Tourist tips for Israel

We traveled in Israel for approx 3 weeks and learnt alot before departure, as well as the on the ground experience. We have compiled a list of helpful points that we hope will be of use to you.



Israel customs don’t stamp your passport, you are instead given a small blue card upon entry. Don’t lose this as you need it to leave.


You don’t need a VISA unless you’re studying. In order to get these, make sure you apply with the consulate early as they take weeks to process.


Nearly all hotels and restaurants have free wi-Fi but if you want your phone to contact people and avoid getting lost, we’d recommend buying a SIM card in Israel to avoid roaming costs.


Not expected but a general 10% tip would be recommended in restaurants.

Tourist Tax Back / VAT refund (Value Added Tax)

Stores tax 17 % in Israel, but as a tourist, you can qualify for a VAT refund when departing the county. Make sure you have receipts, a special tax-refund invoice, your passport and the goods purchased. To qualify, the item must have cost you more than 400 shekels. You cannot claim this for alcohol, food or tobacco. You also have to be a tourist and not on a work or student VISA.


Don’t forget to get insurance before leaving home. Check your credit card policy because some provide insurance if you pay the full fare on your card.


Avoid discussing politics, dress appropriately and modest, especially at religious sites.

Be stern in what you want and need and don’t want. The locals are.


They use the ILS (Israeli Shekels). We found prices in country similar to that of Australia. Nearly everywhere accepts cards and ATMs are widely available.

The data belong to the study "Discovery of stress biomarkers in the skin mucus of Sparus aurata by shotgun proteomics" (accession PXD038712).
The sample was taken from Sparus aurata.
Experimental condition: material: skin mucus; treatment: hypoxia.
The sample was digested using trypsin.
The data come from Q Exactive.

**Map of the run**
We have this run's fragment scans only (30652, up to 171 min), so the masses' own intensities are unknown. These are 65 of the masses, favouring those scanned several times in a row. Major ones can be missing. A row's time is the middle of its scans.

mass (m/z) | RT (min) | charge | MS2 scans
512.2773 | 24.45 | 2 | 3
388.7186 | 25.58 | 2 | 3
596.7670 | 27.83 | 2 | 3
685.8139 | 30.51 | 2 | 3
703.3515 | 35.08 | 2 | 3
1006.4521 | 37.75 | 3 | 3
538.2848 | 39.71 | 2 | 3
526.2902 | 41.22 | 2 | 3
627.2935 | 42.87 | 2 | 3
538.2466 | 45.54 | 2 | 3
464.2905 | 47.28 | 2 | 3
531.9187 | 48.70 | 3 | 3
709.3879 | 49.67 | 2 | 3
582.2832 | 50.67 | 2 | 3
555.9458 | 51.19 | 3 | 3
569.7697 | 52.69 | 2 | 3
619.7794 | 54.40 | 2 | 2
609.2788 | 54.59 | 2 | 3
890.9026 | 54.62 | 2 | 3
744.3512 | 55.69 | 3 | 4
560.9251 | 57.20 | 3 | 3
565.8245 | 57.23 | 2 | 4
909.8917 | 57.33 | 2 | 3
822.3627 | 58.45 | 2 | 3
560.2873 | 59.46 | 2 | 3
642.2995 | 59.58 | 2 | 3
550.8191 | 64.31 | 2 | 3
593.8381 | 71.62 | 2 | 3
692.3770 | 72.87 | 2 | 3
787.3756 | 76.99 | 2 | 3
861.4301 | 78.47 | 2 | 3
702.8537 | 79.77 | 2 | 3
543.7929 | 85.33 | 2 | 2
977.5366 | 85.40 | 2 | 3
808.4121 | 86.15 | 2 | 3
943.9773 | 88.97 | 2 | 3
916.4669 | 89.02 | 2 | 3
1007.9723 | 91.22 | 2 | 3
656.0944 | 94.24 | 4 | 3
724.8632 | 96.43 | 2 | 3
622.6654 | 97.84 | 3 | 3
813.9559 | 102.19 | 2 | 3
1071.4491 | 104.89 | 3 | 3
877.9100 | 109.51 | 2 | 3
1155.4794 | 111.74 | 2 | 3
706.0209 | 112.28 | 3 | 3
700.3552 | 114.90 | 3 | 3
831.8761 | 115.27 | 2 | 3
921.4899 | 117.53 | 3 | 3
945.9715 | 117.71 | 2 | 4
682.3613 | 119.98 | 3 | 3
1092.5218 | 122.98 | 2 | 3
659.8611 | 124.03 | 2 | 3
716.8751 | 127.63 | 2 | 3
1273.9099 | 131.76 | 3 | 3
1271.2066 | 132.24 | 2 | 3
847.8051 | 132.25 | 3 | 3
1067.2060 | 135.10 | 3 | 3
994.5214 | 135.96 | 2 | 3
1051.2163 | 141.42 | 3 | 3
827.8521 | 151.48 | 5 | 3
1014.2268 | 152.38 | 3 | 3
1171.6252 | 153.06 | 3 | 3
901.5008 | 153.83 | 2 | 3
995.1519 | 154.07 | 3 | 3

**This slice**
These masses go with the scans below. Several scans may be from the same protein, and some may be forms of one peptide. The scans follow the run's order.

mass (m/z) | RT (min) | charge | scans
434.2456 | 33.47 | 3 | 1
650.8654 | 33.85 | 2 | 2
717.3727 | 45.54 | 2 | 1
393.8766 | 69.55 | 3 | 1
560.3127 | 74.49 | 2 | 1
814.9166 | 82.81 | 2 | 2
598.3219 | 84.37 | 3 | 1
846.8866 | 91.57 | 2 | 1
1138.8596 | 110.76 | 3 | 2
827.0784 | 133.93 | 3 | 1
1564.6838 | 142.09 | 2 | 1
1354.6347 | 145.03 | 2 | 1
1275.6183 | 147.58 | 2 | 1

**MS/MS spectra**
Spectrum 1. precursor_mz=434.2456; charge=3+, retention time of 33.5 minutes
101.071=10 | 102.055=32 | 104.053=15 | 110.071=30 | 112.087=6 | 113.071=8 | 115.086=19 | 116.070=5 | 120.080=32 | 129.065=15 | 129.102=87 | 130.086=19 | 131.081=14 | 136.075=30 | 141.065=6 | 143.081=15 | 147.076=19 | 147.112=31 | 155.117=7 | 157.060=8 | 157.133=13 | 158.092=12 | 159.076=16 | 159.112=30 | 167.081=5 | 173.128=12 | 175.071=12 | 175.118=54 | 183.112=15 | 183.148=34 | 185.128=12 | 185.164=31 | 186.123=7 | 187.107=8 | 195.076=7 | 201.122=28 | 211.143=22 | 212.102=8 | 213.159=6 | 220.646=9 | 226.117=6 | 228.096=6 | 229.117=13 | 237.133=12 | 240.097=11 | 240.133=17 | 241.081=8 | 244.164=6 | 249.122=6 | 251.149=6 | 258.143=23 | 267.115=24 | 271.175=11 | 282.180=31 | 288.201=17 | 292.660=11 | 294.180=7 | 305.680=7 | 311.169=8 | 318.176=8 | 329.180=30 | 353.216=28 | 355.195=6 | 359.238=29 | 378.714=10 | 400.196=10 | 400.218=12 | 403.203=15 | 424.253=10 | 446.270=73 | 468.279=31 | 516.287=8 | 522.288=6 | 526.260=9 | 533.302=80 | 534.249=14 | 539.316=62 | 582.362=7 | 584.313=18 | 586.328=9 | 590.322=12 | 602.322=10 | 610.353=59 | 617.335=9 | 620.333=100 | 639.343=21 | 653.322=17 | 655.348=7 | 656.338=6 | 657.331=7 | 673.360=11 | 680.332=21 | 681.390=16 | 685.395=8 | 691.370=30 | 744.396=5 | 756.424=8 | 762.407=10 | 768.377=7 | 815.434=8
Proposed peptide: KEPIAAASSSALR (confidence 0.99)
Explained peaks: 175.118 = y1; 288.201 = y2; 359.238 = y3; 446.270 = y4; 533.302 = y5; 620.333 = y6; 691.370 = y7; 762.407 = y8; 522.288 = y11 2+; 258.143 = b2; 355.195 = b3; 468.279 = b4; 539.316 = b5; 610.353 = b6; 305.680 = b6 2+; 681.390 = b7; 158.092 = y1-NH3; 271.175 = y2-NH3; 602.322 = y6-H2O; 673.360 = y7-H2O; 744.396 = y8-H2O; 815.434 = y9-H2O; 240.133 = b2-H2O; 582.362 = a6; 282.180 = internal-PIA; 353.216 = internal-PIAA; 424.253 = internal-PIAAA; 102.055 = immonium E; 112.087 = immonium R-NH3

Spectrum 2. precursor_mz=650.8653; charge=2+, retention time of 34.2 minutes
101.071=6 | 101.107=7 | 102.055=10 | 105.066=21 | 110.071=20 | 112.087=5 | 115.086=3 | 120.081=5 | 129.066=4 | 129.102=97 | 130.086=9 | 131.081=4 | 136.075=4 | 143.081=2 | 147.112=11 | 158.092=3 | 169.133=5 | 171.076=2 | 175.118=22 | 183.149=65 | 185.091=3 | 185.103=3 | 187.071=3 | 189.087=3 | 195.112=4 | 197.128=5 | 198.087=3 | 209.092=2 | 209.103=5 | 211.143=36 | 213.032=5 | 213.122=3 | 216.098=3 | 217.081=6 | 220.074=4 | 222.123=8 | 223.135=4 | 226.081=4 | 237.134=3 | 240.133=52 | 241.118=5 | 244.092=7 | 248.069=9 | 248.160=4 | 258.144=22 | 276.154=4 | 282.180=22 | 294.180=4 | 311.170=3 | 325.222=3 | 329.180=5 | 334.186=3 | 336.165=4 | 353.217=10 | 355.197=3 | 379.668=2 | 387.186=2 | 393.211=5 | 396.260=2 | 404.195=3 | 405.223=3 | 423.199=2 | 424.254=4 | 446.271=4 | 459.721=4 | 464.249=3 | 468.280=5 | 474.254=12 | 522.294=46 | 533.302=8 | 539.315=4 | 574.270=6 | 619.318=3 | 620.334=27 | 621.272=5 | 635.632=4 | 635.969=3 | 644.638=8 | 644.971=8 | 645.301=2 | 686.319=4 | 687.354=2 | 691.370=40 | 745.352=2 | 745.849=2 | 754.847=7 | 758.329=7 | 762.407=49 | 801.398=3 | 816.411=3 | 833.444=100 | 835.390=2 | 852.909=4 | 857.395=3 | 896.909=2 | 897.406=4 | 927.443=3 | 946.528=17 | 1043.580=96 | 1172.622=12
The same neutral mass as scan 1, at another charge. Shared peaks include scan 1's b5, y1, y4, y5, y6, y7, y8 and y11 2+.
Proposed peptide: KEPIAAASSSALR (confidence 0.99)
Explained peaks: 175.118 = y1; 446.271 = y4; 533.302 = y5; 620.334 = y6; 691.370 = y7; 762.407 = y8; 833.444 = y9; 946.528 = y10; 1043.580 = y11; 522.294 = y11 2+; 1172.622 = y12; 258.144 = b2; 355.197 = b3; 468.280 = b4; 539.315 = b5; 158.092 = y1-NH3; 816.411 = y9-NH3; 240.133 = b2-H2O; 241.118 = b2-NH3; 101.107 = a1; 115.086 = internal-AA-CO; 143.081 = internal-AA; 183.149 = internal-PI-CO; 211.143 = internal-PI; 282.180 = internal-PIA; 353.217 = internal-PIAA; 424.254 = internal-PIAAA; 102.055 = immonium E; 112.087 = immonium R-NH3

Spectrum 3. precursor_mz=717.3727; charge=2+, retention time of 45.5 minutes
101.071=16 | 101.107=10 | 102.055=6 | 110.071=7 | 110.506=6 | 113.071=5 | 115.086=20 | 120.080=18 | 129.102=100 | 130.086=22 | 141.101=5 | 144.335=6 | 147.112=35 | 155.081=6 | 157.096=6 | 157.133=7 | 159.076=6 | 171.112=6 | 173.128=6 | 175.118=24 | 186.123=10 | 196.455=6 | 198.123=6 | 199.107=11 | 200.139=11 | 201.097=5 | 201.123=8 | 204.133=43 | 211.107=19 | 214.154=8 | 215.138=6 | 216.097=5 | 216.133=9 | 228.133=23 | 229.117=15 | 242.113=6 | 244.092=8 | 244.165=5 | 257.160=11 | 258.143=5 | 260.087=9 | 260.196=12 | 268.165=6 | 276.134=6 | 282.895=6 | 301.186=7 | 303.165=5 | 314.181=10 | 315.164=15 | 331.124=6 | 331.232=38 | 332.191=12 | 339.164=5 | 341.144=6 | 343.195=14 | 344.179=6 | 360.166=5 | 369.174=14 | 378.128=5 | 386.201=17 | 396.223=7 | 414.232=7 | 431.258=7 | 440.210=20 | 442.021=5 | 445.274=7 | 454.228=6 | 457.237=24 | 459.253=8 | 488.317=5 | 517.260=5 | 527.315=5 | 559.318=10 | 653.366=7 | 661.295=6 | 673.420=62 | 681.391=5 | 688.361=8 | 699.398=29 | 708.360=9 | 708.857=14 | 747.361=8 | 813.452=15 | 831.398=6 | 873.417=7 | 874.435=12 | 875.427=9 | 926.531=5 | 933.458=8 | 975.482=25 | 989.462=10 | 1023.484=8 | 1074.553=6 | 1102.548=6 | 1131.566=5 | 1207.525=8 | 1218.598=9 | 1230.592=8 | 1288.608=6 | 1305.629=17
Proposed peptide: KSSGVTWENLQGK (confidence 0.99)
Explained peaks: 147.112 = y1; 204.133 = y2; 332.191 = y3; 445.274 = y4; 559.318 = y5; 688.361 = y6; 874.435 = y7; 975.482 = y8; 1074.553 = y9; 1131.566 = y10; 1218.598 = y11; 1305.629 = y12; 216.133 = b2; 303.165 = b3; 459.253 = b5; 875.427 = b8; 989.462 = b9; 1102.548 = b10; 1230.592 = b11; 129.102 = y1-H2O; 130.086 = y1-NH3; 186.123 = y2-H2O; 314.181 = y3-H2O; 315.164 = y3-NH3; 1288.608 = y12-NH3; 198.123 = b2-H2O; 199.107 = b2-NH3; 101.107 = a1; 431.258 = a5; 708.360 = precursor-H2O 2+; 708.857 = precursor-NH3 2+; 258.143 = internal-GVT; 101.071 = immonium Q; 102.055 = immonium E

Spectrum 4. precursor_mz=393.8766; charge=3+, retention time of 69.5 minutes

Don’t forget your adapter. They use Type C (dual round prong), as well as Type H (three flat prong). Type C is what you most commonly see.


For International travellers who are not accustomed to Jewish tradition, you may not be familiar with Shabbat. It is A Jewish holy day or a day of rest. From Sundown Friday (approx 3pm) til Saturday approx 5/6pm (sometimes later), places close operation. Many businesses, services, and restaurants are unavailable including transport. Plan ahead and find things to do and stock up on food if needed. The Old City (Christian, Armenian Quarters and Muslim quarters) are open so you can certainly visit there. You will just need to book a taxi as trains and buses do not operate.


Don’t be alarmed in seeing security everywhere. Young people all do compulsory military service so it’s common to see plenty of people with guns, especially at large tourist sites. At most sites and even at the University, you will have bags checked and go through security checkpoints. Tours often have guards too. This means you always feel protected.

Be aware of the safety precautions so you know how to behave and act. Also know where the rocket shelters are in case sirens go off. But this shouldn’t be to scare you, but just so you know. I always felt safe, I walked around alone, even at night.

Keep abreast with information happening in the area, don’t travel near Gaza. The West Bank is also in 3 designated areas (A,B,C) and your travel insurance will not cover you if you venture into area A (ie. Bethlehem and Jericho). I downloaded the app “The times of Israel” for updates about anything going on whether it be demonstrations, road closures etc.

Register for updates from Smart Traveller in Australia (or similar in other countries) to ensure you’re up to date with the safety information.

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